Berthélemy d'Eyck, The Annunciation with Isaiah and Jeremiah (open state)

1443-44
Oil and tempera on wood
Museum Boijmans Van Beuningen, Sainte-Marie-Madeleine, Aix-en-Provence

Detail: The homunculus.

In some ways the central panel differs from traditional images of the Annunciation. What flies down on light rays to the Virgin Mary is not the usual dove but a homunculus representing the child who is to be born. This way of imagining the Incarnation was condemned by Molanus because it implied that Jesus did not take his body from Mary's. Another difference is the hexagonal shape of the bookstand and of the temple miniature that rises from it. The six sides would refer to the sixth age, the "age of grace" that begins with the Incarnation.

Otherwise the image is quite conventional. As usual, the two figures are separated architecturally. There is a vase of lilies to signify Mary's Virginity. And the Father presides from on high.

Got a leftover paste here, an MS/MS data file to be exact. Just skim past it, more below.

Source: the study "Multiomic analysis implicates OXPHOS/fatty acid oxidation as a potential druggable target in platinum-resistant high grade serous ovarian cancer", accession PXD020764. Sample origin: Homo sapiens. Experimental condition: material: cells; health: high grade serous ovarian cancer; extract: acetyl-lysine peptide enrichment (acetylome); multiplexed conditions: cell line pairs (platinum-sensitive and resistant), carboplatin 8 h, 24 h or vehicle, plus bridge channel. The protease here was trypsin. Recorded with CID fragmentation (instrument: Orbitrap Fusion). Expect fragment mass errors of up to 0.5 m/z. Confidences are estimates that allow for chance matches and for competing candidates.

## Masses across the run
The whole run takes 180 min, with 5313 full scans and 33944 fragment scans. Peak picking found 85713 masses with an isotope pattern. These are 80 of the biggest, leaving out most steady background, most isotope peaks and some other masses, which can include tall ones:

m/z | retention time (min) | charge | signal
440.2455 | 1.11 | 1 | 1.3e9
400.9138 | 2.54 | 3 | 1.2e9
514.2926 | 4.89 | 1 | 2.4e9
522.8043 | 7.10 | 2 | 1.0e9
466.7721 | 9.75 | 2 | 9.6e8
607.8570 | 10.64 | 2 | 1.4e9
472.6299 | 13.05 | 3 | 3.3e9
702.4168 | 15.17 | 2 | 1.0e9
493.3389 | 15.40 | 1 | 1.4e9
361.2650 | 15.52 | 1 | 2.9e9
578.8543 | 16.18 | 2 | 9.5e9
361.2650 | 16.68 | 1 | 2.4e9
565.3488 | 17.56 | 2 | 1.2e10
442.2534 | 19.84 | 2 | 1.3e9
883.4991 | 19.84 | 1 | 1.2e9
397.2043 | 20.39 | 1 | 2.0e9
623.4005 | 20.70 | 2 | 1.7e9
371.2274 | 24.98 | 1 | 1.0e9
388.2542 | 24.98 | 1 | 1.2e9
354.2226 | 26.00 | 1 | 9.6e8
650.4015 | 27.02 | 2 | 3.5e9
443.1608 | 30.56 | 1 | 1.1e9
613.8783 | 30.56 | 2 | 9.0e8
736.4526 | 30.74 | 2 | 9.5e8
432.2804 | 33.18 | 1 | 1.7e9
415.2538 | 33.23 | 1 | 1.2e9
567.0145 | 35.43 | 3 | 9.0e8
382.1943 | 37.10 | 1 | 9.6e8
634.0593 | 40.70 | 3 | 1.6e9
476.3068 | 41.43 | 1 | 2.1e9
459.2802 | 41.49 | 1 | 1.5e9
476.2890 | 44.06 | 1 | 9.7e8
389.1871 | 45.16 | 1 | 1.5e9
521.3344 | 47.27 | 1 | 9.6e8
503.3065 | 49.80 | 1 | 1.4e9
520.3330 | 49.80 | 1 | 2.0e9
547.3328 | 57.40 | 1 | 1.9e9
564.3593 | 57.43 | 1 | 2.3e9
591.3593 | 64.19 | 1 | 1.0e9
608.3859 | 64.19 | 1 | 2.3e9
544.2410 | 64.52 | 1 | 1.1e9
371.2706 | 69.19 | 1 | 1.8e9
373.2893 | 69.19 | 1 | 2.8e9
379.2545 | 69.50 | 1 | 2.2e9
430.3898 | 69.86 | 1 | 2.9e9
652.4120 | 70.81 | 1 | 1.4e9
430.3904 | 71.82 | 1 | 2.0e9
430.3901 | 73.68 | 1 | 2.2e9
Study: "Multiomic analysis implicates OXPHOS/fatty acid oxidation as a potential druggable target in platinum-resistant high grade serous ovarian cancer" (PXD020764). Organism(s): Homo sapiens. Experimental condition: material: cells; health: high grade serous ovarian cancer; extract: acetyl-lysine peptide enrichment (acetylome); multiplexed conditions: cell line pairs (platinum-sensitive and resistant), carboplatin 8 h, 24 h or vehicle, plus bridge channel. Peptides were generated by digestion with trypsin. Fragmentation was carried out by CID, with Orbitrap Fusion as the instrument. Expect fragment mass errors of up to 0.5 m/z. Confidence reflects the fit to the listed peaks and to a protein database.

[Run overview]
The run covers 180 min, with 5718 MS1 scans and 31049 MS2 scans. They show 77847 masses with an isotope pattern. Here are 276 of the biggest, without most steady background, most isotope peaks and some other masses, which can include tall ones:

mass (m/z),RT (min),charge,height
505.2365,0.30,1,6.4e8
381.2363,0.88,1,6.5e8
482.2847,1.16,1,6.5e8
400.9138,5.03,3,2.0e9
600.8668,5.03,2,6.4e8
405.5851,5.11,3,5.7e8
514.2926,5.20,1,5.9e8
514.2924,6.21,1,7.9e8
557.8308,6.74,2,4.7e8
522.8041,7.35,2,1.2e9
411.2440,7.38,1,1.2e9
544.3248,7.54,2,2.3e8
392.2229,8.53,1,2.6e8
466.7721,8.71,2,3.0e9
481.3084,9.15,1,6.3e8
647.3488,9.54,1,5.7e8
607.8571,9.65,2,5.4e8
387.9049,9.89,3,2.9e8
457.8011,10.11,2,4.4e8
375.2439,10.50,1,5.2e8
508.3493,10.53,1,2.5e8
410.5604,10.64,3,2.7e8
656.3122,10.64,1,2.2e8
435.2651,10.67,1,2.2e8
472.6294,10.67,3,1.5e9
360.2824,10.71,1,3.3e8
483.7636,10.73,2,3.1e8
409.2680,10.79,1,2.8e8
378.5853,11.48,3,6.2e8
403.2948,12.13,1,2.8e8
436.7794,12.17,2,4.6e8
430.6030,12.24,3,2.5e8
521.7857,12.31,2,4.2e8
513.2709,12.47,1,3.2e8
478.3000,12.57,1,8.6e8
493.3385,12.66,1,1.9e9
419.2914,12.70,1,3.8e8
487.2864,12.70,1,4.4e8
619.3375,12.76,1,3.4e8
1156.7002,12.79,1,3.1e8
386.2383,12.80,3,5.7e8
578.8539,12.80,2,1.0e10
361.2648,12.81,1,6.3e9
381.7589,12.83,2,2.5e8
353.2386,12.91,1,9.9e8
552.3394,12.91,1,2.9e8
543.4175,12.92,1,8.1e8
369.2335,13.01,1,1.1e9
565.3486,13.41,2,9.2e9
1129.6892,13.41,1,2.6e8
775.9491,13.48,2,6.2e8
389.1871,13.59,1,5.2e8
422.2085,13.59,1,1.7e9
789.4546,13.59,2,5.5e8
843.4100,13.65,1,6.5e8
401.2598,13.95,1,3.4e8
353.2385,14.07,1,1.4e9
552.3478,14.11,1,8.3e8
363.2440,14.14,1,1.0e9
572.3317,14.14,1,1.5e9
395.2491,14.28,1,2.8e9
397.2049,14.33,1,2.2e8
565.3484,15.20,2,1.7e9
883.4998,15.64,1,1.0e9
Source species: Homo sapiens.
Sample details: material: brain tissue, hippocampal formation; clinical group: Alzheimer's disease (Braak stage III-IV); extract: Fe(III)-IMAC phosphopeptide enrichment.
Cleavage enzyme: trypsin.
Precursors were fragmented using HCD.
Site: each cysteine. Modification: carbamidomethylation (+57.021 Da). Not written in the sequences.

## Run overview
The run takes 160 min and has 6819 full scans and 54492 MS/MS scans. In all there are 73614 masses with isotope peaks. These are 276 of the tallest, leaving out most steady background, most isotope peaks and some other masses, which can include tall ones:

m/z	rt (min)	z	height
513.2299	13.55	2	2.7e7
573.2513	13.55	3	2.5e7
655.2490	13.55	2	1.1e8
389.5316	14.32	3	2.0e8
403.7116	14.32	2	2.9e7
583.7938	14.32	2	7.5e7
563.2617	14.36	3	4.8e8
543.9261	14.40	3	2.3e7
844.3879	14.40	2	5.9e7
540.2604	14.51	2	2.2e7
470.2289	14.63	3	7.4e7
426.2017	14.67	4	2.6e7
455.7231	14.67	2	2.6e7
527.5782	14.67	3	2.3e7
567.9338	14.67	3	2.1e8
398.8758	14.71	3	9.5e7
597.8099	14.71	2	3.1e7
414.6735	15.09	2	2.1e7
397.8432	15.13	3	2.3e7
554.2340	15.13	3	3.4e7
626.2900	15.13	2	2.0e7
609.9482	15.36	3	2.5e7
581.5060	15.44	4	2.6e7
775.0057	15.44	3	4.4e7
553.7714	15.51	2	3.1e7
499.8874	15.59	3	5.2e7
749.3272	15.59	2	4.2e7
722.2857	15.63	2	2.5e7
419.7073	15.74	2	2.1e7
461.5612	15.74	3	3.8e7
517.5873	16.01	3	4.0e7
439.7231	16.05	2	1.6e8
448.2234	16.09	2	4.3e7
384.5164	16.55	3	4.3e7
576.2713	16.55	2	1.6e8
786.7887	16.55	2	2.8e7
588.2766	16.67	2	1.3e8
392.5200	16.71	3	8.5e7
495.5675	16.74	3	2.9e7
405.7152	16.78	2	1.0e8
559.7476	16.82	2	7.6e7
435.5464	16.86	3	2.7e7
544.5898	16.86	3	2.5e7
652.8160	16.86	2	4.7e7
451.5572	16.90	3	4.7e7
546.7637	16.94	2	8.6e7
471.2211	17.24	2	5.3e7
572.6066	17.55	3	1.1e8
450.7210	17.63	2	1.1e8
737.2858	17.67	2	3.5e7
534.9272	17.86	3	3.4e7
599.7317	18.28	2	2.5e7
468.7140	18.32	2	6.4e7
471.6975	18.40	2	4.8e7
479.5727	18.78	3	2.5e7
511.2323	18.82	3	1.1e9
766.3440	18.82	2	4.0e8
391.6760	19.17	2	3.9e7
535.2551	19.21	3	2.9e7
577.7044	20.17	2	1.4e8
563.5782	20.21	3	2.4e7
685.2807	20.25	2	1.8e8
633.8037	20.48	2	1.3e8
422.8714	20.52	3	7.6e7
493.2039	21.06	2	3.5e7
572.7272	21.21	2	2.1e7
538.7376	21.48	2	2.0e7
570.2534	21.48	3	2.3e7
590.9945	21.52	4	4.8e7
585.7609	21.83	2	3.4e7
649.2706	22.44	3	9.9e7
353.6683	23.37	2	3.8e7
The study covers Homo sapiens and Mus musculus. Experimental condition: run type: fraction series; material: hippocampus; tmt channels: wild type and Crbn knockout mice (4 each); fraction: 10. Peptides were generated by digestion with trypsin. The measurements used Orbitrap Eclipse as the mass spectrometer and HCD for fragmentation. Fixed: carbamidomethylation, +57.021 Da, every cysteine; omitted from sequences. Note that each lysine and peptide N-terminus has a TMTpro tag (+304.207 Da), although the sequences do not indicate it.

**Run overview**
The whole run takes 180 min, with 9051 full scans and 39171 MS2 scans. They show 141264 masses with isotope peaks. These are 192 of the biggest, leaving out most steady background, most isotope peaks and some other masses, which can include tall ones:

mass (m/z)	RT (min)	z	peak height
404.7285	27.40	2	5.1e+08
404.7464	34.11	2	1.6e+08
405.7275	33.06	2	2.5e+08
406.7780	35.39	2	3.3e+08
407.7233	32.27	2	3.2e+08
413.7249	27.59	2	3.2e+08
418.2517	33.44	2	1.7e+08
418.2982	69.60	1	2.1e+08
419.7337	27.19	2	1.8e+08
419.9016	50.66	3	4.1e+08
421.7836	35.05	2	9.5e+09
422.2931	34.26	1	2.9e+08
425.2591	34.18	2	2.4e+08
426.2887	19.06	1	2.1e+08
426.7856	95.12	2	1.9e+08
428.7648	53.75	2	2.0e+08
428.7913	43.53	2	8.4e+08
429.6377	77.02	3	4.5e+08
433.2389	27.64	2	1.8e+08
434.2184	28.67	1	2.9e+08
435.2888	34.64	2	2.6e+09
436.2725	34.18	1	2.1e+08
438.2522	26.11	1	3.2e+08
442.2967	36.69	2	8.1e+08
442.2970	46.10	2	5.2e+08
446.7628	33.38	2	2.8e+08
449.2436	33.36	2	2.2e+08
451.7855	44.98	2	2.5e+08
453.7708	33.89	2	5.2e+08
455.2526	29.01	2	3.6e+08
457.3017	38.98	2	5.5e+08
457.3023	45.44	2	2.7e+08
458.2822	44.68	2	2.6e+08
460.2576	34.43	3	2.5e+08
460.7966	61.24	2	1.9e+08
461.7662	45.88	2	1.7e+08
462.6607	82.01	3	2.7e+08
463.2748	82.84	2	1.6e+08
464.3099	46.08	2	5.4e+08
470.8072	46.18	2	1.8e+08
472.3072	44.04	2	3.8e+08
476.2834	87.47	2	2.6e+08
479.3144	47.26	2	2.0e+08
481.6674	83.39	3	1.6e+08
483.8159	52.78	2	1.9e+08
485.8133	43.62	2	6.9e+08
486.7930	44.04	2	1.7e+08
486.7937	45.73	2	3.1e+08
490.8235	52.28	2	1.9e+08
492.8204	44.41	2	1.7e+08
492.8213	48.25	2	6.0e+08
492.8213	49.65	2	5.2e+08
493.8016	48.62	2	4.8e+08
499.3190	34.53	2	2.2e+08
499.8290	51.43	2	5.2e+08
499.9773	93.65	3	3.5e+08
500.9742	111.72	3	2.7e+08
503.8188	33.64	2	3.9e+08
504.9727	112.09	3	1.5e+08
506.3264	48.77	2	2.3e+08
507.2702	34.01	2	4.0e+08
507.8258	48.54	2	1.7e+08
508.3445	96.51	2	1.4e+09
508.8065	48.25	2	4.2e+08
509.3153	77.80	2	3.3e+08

Isaiah and Jeremiah are in the left and right panels. Jeremiah's podium is labeled with his name; Isaiah's does not seem to be inscribed, but that may be due to natural fading. Both prophets were believed to have predicted the virgin birth. Both are usually pictured as somewhat advanced in age, but here they are beardless and, if not youthful, in the early stages of manhood.

Read more about the Annunciation and about Isaiah and Jeremiah.

Source: Wikimedia Commons.